Sink or Swim??

Discussion in 'Multihulls' started by Richard Woods, May 5, 2009.

  1. BeauVrolyk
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    BeauVrolyk Sailor

    Ray,

    I have read a great deal about that Fastnet and talked to a few of the folks who were crewing board boats on the race, friends of mine. There are a lot of conflicting stories. One, that tends to explain the results observed about rolling over without a mast, which for some reason the authors didn't care to discuss, is much simpler than the issue of a larger polar moment of inertia caused by having the rig in place.

    {BTW, I do agree that resistance to the beginning of rolling or pitching is increased by a tall heavy mast. However, for the same reason once a boat, multi or mono, starts to roll or pitch if it has a large polar moment of inertia it will want to continue to go. What this means is that if a quick steep wave hits a boat with a large polar moment, the wave will wash up and over the boat without rolling or pitching her much, I think it was Ancient Kayaker that talked about this with respect to his narrow canoe. In the case of his canoe, his body weight (substantially above the roll center of the canoe and heavier than the entire canoe) causes the canoe to have a massive resistance to initiating a roll. However, if Ancient Kayaker starts to fall over, the canoe will let him keep rolling and doesn't have the ability to stop him. In Ancient Kayaker's post he attributed the "stability" of his canoe to it's narrow beam, which is partially right, but the main reason is the massive (relatively speaking) polar moment of inertial compared to the heeling force.}

    Now back to Fastnet. What was not reported accurately (IMHO) in the book was the simple fact that the boats without masts were almost utterly disabled, meaning that they couldn't motor or sail. In this instance, as we've all observed, a monohull will most likely lay abeam to the seas. In this position the boat has the absolute highest probability of rolling again. The few boats that managed to deploy warps or a sea anchor didn't get rolled again, mast or no mast (to the best of my memory). This ties directly to my earlier post about rolling sideways or end-over-end. Boats, regardless of the number of hulls, tend to be much more resistant to flipping if bow or stern to the seas, than they are with their beam to the waves, simply because they are longer than they are wide. Of course, as I said in the earlier post, this is particularly true the more narrow a boat is. As most monohulls are narrower than most multihulls, the monohull will roll more.

    Putting these two facts together, the decrease in polar moment of inertia due to the missing rig weight aloft and the lack of an ability to keep the bow into the seas, I'm not surprised that boats that rolled once and lost their rigs rolled again more easily. However, if one could get the bow into the waves, I'm also pretty sure that a boat without a mast would fare better due to much less windage aloft (tipping her over backwards).

    One final thought on this topic. When waves are relatively small but very very steep, as they were in the Fastnet Race (reports were that waves were only about 15 to 20 feet high and many boats were rolled over by microbursts of extremely high wind, not large waves.), then the question is what happens to the boat as it initially impacts the steep frontside of the wave. The boat must rise very quickly and can, in some cases, punch through the breaking top of the sea. Here, a larger polar moment would help. But, in extremely large seas that are breaking at the top, such as those found in hurricanes where trough to peak distances can exceed 90 feet, there is plenty of time for a small boat to respond to the wave face until it gets to the very vertical wave top which is actually breaking. In these seas things are quite different. It is here that weight aloft can be quite bad as the weight of the rig is either off to the side or behind the boat as it struggles to get over the wave, and that weight is decreasing the stability of the boat (no mater how many hulls it has) dramatically. This is why, in my earlier post, I pointed out that the point at which a boat is struck by a really big wave's top is one where the wave face is probably already at 65 to 75 degrees from horizontal. In these conditions, the momentum of the mast's weight, which provides a very short term increase in stability through its polar moment, won't help much as the boat is already heeled dramatically.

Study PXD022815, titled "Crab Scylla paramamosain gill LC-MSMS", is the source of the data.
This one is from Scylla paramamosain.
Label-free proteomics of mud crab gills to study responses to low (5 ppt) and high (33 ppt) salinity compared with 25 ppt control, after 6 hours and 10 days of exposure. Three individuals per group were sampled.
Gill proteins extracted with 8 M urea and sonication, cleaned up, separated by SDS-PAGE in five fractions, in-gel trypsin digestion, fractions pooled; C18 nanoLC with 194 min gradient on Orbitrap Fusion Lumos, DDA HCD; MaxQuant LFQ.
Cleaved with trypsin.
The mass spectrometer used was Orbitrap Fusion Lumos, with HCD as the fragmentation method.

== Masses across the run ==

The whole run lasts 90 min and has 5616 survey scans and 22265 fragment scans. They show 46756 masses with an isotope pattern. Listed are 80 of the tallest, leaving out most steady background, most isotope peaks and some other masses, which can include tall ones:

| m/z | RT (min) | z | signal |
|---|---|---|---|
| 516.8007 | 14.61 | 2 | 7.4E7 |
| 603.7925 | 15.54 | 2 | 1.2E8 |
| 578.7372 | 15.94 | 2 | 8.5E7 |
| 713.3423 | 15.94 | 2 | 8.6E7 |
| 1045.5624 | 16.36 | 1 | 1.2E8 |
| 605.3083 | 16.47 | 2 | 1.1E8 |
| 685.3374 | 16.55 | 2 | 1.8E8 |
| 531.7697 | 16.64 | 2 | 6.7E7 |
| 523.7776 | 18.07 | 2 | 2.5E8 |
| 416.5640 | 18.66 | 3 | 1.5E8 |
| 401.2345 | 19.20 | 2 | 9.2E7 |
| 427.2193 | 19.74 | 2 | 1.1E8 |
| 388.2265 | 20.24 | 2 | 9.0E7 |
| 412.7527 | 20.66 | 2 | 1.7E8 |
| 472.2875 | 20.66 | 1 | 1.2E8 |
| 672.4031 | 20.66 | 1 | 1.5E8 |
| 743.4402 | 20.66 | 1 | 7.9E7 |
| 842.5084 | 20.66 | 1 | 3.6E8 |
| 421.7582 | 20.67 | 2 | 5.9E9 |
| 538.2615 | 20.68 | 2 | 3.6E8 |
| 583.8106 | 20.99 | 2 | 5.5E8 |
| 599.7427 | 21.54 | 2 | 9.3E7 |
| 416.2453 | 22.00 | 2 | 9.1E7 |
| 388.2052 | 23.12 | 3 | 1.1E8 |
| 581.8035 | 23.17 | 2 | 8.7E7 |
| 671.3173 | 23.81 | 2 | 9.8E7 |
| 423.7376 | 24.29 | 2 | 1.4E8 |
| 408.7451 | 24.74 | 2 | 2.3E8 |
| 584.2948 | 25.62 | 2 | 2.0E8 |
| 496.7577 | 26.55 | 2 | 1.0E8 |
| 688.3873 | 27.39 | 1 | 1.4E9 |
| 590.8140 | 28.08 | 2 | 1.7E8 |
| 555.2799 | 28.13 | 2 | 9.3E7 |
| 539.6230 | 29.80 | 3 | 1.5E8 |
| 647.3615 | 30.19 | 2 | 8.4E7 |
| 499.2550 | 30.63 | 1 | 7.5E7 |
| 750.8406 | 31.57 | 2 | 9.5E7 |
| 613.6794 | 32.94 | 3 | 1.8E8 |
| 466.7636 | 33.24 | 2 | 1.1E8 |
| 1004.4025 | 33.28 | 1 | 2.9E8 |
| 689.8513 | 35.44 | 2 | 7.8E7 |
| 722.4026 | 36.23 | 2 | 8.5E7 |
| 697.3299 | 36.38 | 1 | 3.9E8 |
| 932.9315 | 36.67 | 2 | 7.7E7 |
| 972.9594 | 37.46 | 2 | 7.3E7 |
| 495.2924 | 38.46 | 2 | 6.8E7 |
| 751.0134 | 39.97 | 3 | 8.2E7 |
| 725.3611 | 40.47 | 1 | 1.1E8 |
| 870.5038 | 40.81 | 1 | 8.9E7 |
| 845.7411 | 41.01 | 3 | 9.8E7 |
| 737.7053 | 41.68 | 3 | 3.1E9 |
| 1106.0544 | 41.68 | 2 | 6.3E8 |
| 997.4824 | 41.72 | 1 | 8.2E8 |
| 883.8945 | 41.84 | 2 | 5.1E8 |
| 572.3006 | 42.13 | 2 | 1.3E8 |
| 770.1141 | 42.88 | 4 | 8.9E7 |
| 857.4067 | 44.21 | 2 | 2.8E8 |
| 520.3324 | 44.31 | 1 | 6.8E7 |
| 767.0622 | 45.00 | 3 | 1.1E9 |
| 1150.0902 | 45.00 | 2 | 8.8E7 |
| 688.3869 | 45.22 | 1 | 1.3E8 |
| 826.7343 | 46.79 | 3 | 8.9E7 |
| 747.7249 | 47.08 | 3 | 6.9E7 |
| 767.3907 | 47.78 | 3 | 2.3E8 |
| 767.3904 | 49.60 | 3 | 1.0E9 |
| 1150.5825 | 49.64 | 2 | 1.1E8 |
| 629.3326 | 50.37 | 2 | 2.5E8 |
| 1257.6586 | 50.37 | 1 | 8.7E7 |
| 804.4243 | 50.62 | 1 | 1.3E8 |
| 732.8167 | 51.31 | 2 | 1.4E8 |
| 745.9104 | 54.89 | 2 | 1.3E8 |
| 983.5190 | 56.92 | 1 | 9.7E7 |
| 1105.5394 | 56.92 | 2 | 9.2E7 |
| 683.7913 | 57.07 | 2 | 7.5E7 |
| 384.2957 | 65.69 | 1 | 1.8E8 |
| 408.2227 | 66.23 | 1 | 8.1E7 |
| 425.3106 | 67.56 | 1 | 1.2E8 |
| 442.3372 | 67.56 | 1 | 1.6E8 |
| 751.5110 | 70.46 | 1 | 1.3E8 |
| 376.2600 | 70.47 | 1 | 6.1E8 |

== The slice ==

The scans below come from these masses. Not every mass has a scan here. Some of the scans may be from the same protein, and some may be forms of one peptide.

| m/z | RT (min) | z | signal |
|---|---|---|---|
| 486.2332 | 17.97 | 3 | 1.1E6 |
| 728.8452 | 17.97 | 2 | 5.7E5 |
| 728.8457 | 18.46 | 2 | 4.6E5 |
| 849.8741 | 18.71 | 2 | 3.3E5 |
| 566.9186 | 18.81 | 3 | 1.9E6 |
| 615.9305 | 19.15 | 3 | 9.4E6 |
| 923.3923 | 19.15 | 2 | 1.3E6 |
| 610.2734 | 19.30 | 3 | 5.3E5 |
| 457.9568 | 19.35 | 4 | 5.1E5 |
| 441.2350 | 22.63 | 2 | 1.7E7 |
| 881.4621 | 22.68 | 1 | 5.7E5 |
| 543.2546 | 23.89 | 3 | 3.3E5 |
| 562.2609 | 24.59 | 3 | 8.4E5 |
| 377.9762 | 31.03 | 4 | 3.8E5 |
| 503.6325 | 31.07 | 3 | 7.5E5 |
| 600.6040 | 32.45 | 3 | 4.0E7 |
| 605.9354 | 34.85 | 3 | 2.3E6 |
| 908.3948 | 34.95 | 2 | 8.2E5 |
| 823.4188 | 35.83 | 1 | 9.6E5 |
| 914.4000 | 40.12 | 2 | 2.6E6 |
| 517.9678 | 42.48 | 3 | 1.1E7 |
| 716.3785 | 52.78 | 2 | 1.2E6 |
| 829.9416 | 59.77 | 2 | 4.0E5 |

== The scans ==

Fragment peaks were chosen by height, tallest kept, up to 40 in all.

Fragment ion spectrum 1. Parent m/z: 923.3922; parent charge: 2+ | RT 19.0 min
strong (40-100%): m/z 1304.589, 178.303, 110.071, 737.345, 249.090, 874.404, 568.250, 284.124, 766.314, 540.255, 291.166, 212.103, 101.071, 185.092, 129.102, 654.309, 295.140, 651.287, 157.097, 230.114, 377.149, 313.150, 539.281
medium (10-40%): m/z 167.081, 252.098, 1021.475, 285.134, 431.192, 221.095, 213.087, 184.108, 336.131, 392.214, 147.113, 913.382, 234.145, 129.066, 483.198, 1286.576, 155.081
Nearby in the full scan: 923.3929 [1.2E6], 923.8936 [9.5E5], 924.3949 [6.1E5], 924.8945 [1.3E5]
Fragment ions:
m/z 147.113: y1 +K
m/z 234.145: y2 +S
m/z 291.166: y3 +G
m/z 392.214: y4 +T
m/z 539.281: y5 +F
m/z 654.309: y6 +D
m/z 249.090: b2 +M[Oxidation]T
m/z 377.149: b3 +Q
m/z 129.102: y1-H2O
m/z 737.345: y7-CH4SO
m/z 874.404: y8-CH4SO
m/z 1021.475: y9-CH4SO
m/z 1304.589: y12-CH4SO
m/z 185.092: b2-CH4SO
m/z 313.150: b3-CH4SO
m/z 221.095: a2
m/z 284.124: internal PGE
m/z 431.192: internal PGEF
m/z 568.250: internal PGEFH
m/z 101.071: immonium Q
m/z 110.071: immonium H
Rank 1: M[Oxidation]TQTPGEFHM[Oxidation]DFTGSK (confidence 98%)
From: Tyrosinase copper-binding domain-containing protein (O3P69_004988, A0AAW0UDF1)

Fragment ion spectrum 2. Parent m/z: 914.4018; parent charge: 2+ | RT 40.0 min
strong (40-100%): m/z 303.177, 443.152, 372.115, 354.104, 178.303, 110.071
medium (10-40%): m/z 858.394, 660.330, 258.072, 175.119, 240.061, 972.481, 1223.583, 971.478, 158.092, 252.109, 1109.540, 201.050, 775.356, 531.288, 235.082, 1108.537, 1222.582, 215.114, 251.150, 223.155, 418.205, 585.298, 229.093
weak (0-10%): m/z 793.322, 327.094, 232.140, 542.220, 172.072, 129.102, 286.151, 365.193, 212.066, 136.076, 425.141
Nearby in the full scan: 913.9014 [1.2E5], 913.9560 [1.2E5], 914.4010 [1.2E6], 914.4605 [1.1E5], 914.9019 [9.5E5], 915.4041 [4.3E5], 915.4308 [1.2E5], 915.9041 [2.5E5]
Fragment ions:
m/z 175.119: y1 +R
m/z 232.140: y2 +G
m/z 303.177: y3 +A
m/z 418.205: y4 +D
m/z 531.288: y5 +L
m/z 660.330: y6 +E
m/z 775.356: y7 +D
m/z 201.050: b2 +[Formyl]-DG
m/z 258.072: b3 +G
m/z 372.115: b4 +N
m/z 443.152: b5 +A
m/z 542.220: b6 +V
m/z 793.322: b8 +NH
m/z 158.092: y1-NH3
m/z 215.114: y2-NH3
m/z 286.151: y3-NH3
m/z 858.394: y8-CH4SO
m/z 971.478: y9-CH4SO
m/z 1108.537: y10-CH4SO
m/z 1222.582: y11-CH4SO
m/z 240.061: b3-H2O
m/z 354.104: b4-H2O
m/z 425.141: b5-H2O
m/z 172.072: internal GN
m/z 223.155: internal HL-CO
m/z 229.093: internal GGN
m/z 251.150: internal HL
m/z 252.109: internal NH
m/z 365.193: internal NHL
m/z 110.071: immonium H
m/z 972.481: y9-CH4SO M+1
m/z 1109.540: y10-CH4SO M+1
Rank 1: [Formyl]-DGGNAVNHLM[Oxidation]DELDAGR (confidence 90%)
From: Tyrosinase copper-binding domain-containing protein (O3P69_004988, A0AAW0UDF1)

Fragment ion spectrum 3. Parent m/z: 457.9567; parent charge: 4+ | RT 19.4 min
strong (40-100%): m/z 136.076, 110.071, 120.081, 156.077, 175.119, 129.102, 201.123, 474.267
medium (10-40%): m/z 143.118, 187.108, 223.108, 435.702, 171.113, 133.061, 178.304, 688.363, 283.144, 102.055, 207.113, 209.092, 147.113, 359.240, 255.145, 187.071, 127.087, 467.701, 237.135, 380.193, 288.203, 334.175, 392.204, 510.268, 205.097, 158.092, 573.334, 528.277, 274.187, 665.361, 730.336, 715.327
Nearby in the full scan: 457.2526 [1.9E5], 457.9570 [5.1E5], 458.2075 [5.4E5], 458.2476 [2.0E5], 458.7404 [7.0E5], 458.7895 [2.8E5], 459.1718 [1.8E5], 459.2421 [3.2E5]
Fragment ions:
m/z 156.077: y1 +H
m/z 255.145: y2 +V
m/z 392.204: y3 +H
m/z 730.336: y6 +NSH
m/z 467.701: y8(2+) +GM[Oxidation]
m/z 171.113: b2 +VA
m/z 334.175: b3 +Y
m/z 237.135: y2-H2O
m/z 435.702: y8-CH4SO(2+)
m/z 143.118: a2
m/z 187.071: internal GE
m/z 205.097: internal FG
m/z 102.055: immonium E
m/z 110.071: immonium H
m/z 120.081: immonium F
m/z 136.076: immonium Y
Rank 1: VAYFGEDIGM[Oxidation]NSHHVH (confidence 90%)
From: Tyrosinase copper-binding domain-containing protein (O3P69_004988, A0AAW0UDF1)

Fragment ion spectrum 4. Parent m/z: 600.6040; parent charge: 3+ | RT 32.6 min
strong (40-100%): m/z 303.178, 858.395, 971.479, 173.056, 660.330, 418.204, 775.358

2. BeauVrolyk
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    BeauVrolyk Sailor

    Well, duh... let me think... maybe the foam? Did I get it right? B-)) LOL!

    But, that's not really the question that matters, as there's a lot more "stuff" in both boats that either lead or foam.

    The question that matters is: "Will the Lagoon 440 sink if flooded?" and "Will the Santa Cruz 40 sink if flooded?" I know the answer to the second question to be a resounding "Yes"! But, do you know the answer to the first question? I don't. The builder's web site dodges the question entirely.

    Beau
     
  3. Freenacin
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    Freenacin Junior Member

    I'm pretty sure it's a requirement for CE certification for multihulls that they can stay afloat when flooded. Also quite sure the Lagoon 440 has CE certification.
     
  4. TeddyDiver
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    TeddyDiver Gollywobbler

    Capsized, I believe, not flooded..
     
  5. ancient kayaker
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    ancient kayaker aka Terry Haines

    - quite true: we of the paddling persuasion speak of primary stability - the righting moment as the boat first begins to heel - and secondary stability, the latter term describing an increase of righting moment as the boat continues to heel further; I’m not sure if the same terms are used for larger craft.

    My old plastic kayak has heaps of both despite being tiny; I can lean over the side and observe waterlife. My first canoes with wide flat bottoms rode high and felt unstable as hell but my current one, although narrower, sits lower in the water and feels more stable, although it has much lower righting moment and is therefore technically less stable. Too twitchy for a beginner probably but it feels solid to me; I have slept in it while afloat, until some powerboat guy woke me up - thought I’d had a heart attack! I imagine a racing shell has the same feel, maybe more so. Let’s not even think about sailboard stability ...